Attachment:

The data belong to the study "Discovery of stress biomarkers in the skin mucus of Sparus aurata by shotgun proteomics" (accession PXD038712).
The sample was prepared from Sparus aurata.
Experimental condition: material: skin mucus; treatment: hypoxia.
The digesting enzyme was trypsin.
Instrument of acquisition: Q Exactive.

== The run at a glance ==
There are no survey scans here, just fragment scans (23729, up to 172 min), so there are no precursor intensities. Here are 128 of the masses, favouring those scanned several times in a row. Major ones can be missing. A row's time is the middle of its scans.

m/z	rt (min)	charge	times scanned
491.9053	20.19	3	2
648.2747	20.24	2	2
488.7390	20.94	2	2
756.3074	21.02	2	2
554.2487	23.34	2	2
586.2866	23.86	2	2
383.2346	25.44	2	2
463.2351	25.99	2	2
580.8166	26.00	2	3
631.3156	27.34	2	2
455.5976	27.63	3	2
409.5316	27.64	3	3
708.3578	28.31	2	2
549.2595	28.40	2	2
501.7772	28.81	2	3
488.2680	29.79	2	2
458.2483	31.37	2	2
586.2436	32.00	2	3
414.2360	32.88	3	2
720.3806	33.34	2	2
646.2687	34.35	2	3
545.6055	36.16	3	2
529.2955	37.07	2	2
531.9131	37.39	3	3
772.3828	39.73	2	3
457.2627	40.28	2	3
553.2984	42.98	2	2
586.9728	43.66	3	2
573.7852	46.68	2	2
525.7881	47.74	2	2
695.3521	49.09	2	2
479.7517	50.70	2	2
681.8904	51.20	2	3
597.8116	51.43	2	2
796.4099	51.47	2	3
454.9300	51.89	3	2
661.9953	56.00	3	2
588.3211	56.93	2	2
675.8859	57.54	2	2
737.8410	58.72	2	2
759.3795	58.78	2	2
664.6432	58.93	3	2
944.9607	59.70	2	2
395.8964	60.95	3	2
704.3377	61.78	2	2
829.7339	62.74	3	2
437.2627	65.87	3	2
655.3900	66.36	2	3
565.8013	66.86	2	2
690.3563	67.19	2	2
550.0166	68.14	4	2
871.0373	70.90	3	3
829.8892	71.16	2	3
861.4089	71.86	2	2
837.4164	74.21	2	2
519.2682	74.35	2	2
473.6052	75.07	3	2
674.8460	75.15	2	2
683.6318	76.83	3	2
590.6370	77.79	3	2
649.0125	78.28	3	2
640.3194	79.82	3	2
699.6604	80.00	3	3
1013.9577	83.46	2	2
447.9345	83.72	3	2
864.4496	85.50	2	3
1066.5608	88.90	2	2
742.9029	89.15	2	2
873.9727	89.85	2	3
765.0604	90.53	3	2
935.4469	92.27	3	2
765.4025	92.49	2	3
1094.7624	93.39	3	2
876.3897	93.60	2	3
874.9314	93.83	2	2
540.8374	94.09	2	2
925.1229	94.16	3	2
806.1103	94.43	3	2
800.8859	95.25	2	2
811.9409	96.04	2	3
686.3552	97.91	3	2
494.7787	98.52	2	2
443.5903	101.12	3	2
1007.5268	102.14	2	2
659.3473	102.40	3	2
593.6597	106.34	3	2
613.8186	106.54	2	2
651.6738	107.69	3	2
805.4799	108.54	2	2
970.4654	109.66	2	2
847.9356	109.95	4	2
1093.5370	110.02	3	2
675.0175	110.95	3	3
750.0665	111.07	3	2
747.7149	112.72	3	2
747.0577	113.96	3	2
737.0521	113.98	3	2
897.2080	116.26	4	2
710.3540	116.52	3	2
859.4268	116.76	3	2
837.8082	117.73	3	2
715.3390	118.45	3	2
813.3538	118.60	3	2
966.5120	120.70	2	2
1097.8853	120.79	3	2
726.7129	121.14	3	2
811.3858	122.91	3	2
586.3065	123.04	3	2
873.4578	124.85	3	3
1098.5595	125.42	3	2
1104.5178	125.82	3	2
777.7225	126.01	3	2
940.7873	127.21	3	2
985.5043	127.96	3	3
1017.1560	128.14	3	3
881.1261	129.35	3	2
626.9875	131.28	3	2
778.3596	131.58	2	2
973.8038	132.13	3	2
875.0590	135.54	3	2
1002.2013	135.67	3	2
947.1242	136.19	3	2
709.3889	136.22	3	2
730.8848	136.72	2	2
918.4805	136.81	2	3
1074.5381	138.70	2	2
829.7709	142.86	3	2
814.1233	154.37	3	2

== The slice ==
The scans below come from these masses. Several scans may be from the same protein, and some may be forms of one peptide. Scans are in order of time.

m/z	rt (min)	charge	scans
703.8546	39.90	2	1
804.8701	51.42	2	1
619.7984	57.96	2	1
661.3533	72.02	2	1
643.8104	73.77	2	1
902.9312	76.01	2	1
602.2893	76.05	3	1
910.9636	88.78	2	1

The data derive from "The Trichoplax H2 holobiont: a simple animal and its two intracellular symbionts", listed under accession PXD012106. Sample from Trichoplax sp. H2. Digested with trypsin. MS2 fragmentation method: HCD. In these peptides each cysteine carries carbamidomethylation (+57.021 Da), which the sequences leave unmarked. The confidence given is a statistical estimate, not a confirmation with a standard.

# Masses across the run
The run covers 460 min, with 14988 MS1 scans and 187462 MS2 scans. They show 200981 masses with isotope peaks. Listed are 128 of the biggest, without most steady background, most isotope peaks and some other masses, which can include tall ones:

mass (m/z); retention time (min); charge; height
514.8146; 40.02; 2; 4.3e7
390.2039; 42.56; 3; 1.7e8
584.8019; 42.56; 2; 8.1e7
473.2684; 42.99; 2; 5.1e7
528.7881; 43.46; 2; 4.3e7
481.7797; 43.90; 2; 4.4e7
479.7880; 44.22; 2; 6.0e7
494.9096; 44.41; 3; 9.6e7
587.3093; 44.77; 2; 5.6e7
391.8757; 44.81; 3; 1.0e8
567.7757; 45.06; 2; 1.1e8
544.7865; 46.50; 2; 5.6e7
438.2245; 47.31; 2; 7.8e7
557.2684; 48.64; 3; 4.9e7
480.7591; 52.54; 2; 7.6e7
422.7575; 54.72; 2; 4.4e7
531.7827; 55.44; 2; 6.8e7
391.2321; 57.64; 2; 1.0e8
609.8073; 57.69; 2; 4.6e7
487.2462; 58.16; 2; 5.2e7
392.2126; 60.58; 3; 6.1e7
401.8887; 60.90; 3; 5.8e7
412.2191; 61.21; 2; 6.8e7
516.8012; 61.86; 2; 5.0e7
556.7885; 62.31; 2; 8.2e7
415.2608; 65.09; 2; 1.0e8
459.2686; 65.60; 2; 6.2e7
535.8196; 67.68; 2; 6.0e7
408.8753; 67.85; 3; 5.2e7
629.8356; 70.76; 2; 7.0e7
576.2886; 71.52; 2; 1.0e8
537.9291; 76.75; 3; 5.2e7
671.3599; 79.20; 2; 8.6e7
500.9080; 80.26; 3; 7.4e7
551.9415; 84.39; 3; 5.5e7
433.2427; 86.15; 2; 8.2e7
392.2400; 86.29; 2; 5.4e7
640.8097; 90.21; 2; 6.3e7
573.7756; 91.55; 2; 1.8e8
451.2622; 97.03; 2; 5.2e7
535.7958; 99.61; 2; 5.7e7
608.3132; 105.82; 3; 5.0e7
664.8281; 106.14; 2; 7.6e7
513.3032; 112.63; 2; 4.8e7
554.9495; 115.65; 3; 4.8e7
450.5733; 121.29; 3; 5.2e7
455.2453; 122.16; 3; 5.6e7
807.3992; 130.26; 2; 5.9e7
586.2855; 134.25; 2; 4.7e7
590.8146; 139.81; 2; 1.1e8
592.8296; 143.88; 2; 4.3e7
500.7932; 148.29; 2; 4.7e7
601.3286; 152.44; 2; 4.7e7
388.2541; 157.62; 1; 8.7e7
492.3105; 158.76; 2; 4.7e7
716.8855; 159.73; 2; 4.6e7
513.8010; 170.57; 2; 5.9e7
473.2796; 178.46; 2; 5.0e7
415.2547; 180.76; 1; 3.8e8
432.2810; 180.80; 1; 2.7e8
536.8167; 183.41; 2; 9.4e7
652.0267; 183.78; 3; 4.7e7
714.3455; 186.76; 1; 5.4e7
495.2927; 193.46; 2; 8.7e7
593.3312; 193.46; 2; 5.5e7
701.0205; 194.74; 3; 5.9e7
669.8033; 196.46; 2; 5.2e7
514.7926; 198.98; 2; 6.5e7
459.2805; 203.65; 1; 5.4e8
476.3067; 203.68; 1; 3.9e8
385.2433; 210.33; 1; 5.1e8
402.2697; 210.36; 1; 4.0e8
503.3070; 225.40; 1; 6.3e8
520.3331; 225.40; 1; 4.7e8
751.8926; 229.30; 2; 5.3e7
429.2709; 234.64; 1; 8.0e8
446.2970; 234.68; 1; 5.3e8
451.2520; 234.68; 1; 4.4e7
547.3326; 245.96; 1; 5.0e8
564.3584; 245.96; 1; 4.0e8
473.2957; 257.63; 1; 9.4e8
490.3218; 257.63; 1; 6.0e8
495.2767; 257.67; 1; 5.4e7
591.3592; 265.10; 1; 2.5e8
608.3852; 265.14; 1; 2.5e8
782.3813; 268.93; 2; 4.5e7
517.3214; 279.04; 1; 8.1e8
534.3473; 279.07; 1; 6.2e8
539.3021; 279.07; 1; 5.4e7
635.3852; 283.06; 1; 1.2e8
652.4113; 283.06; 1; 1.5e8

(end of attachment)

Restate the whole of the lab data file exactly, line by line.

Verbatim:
The data belong to the study "Discovery of stress biomarkers in the skin mucus of Sparus aurata by shotgun proteomics" (accession PXD038712).
The sample was prepared from Sparus aurata.
Experimental condition: material: skin mucus; treatment: hypoxia.
The digesting enzyme was trypsin.
Instrument of acquisition: Q Exactive.

== The run at a glance ==
There are no survey scans here, just fragment scans (23729, up to 172 min), so there are no precursor intensities. Here are 128 of the masses, favouring those scanned several times in a row. Major ones can be missing. A row's time is the middle of its scans.

m/z	rt (min)	charge	times scanned
491.9053	20.19	3	2
648.2747	20.24	2	2
488.7390	20.94	2	2
756.3074	21.02	2	2
554.2487	23.34	2	2
586.2866	23.86	2	2
383.2346	25.44	2	2
463.2351	25.99	2	2
580.8166	26.00	2	3
631.3156	27.34	2	2
455.5976	27.63	3	2
409.5316	27.64	3	3
708.3578	28.31	2	2
549.2595	28.40	2	2
501.7772	28.81	2	3
488.2680	29.79	2	2
458.2483	31.37	2	2
586.2436	32.00	2	3
414.2360	32.88	3	2
720.3806	33.34	2	2
646.2687	34.35	2	3
545.6055	36.16	3	2
529.2955	37.07	2	2
531.9131	37.39	3	3
772.3828	39.73	2	3
457.2627	40.28	2	3
553.2984	42.98	2	2
586.9728	43.66	3	2
573.7852	46.68	2	2
525.7881	47.74	2	2
695.3521	49.09	2	2
479.7517	50.70	2	2
681.8904	51.20	2	3
597.8116	51.43	2	2
796.4099	51.47	2	3
454.9300	51.89	3	2
661.9953	56.00	3	2
588.3211	56.93	2	2
675.8859	57.54	2	2
737.8410	58.72	2	2
759.3795	58.78	2	2
664.6432	58.93	3	2
944.9607	59.70	2	2
395.8964	60.95	3	2
704.3377	61.78	2	2
829.7339	62.74	3	2
437.2627	65.87	3	2
655.3900	66.36	2	3
565.8013	66.86	2	2
690.3563	67.19	2	2
550.0166	68.14	4	2
871.0373	70.90	3	3
829.8892	71.16	2	3
861.4089	71.86	2	2
837.4164	74.21	2	2
519.2682	74.35	2	2
473.6052	75.07	3	2
674.8460	75.15	2	2
683.6318	76.83	3	2
590.6370	77.79	3	2
649.0125	78.28	3	2
640.3194	79.82	3	2
699.6604	80.00	3	3
1013.9577	83.46	2	2
447.9345	83.72	3	2
864.4496	85.50	2	3
1066.5608	88.90	2	2
742.9029	89.15	2	2
873.9727	89.85	2	3
765.0604	90.53	3	2
935.4469	92.27	3	2
765.4025	92.49	2	3
1094.7624	93.39	3	2
876.3897	93.60	2	3
874.9314	93.83	2	2
540.8374	94.09	2	2
925.1229	94.16	3	2
806.1103	94.43	3	2
800.8859	95.25	2	2
811.9409	96.04	2	3
686.3552	97.91	3	2
494.7787	98.52	2	2
443.5903	101.12	3	2
1007.5268	102.14	2	2
659.3473	102.40	3	2
593.6597	106.34	3	2
613.8186	106.54	2	2
651.6738	107.69	3	2
805.4799	108.54	2	2
970.4654	109.66	2	2
847.9356	109.95	4	2
1093.5370	110.02	3	2
675.0175	110.95	3	3
750.0665	111.07	3	2
747.7149	112.72	3	2
747.0577	113.96	3	2
737.0521	113.98	3	2
897.2080	116.26	4	2
710.3540	116.52	3	2
859.4268	116.76	3	2
837.8082	117.73	3	2
715.3390	118.45	3	2
813.3538	118.60	3	2
966.5120	120.70	2	2
1097.8853	120.79	3	2
726.7129	121.14	3	2
811.3858	122.91	3	2
586.3065	123.04	3	2
873.4578	124.85	3	3
1098.5595	125.42	3	2
1104.5178	125.82	3	2
777.7225	126.01	3	2
940.7873	127.21	3	2
985.5043	127.96	3	3
1017.1560	128.14	3	3
881.1261	129.35	3	2
626.9875	131.28	3	2
778.3596	131.58	2	2
973.8038	132.13	3	2
875.0590	135.54	3	2
1002.2013	135.67	3	2
947.1242	136.19	3	2
709.3889	136.22	3	2
730.8848	136.72	2	2
918.4805	136.81	2	3
1074.5381	138.70	2	2
829.7709	142.86	3	2
814.1233	154.37	3	2

== The slice ==
The scans below come from these masses. Several scans may be from the same protein, and some may be forms of one peptide. Scans are in order of time.

m/z	rt (min)	charge	scans
703.8546	39.90	2	1
804.8701	51.42	2	1
619.7984	57.96	2	1
661.3533	72.02	2	1
643.8104	73.77	2	1
902.9312	76.01	2	1
602.2893	76.05	3	1
910.9636	88.78	2	1

The data derive from "The Trichoplax H2 holobiont: a simple animal and its two intracellular symbionts", listed under accession PXD012106. Sample from Trichoplax sp. H2. Digested with trypsin. MS2 fragmentation method: HCD. In these peptides each cysteine carries carbamidomethylation (+57.021 Da), which the sequences leave unmarked. The confidence given is a statistical estimate, not a confirmation with a standard.

# Masses across the run
The run covers 460 min, with 14988 MS1 scans and 187462 MS2 scans. They show 200981 masses with isotope peaks. Listed are 128 of the biggest, without most steady background, most isotope peaks and some other masses, which can include tall ones:

mass (m/z); retention time (min); charge; height
514.8146; 40.02; 2; 4.3e7
390.2039; 42.56; 3; 1.7e8
584.8019; 42.56; 2; 8.1e7
473.2684; 42.99; 2; 5.1e7
528.7881; 43.46; 2; 4.3e7
481.7797; 43.90; 2; 4.4e7
479.7880; 44.22; 2; 6.0e7
494.9096; 44.41; 3; 9.6e7
587.3093; 44.77; 2; 5.6e7
391.8757; 44.81; 3; 1.0e8
567.7757; 45.06; 2; 1.1e8
544.7865; 46.50; 2; 5.6e7
438.2245; 47.31; 2; 7.8e7
557.2684; 48.64; 3; 4.9e7
480.7591; 52.54; 2; 7.6e7
422.7575; 54.72; 2; 4.4e7
531.7827; 55.44; 2; 6.8e7
391.2321; 57.64; 2; 1.0e8
609.8073; 57.69; 2; 4.6e7
487.2462; 58.16; 2; 5.2e7
392.2126; 60.58; 3; 6.1e7
401.8887; 60.90; 3; 5.8e7
412.2191; 61.21; 2; 6.8e7
516.8012; 61.86; 2; 5.0e7
556.7885; 62.31; 2; 8.2e7
415.2608; 65.09; 2; 1.0e8
459.2686; 65.60; 2; 6.2e7
535.8196; 67.68; 2; 6.0e7
408.8753; 67.85; 3; 5.2e7
629.8356; 70.76; 2; 7.0e7
576.2886; 71.52; 2; 1.0e8
537.9291; 76.75; 3; 5.2e7
671.3599; 79.20; 2; 8.6e7
500.9080; 80.26; 3; 7.4e7
551.9415; 84.39; 3; 5.5e7
433.2427; 86.15; 2; 8.2e7
392.2400; 86.29; 2; 5.4e7
640.8097; 90.21; 2; 6.3e7
573.7756; 91.55; 2; 1.8e8
451.2622; 97.03; 2; 5.2e7
535.7958; 99.61; 2; 5.7e7
608.3132; 105.82; 3; 5.0e7
664.8281; 106.14; 2; 7.6e7
513.3032; 112.63; 2; 4.8e7
554.9495; 115.65; 3; 4.8e7
450.5733; 121.29; 3; 5.2e7
455.2453; 122.16; 3; 5.6e7
807.3992; 130.26; 2; 5.9e7
586.2855; 134.25; 2; 4.7e7
590.8146; 139.81; 2; 1.1e8
592.8296; 143.88; 2; 4.3e7
500.7932; 148.29; 2; 4.7e7
601.3286; 152.44; 2; 4.7e7
388.2541; 157.62; 1; 8.7e7
492.3105; 158.76; 2; 4.7e7
716.8855; 159.73; 2; 4.6e7
513.8010; 170.57; 2; 5.9e7
473.2796; 178.46; 2; 5.0e7
415.2547; 180.76; 1; 3.8e8
432.2810; 180.80; 1; 2.7e8
536.8167; 183.41; 2; 9.4e7
652.0267; 183.78; 3; 4.7e7
714.3455; 186.76; 1; 5.4e7
495.2927; 193.46; 2; 8.7e7
593.3312; 193.46; 2; 5.5e7
701.0205; 194.74; 3; 5.9e7
669.8033; 196.46; 2; 5.2e7
514.7926; 198.98; 2; 6.5e7
459.2805; 203.65; 1; 5.4e8
476.3067; 203.68; 1; 3.9e8
385.2433; 210.33; 1; 5.1e8
402.2697; 210.36; 1; 4.0e8
503.3070; 225.40; 1; 6.3e8
520.3331; 225.40; 1; 4.7e8
751.8926; 229.30; 2; 5.3e7
429.2709; 234.64; 1; 8.0e8
446.2970; 234.68; 1; 5.3e8
451.2520; 234.68; 1; 4.4e7
547.3326; 245.96; 1; 5.0e8
564.3584; 245.96; 1; 4.0e8
473.2957; 257.63; 1; 9.4e8
490.3218; 257.63; 1; 6.0e8
495.2767; 257.67; 1; 5.4e7
591.3592; 265.10; 1; 2.5e8
608.3852; 265.14; 1; 2.5e8
782.3813; 268.93; 2; 4.5e7
517.3214; 279.04; 1; 8.1e8
534.3473; 279.07; 1; 6.2e8
539.3021; 279.07; 1; 5.4e7
635.3852; 283.06; 1; 1.2e8
652.4113; 283.06; 1; 1.5e8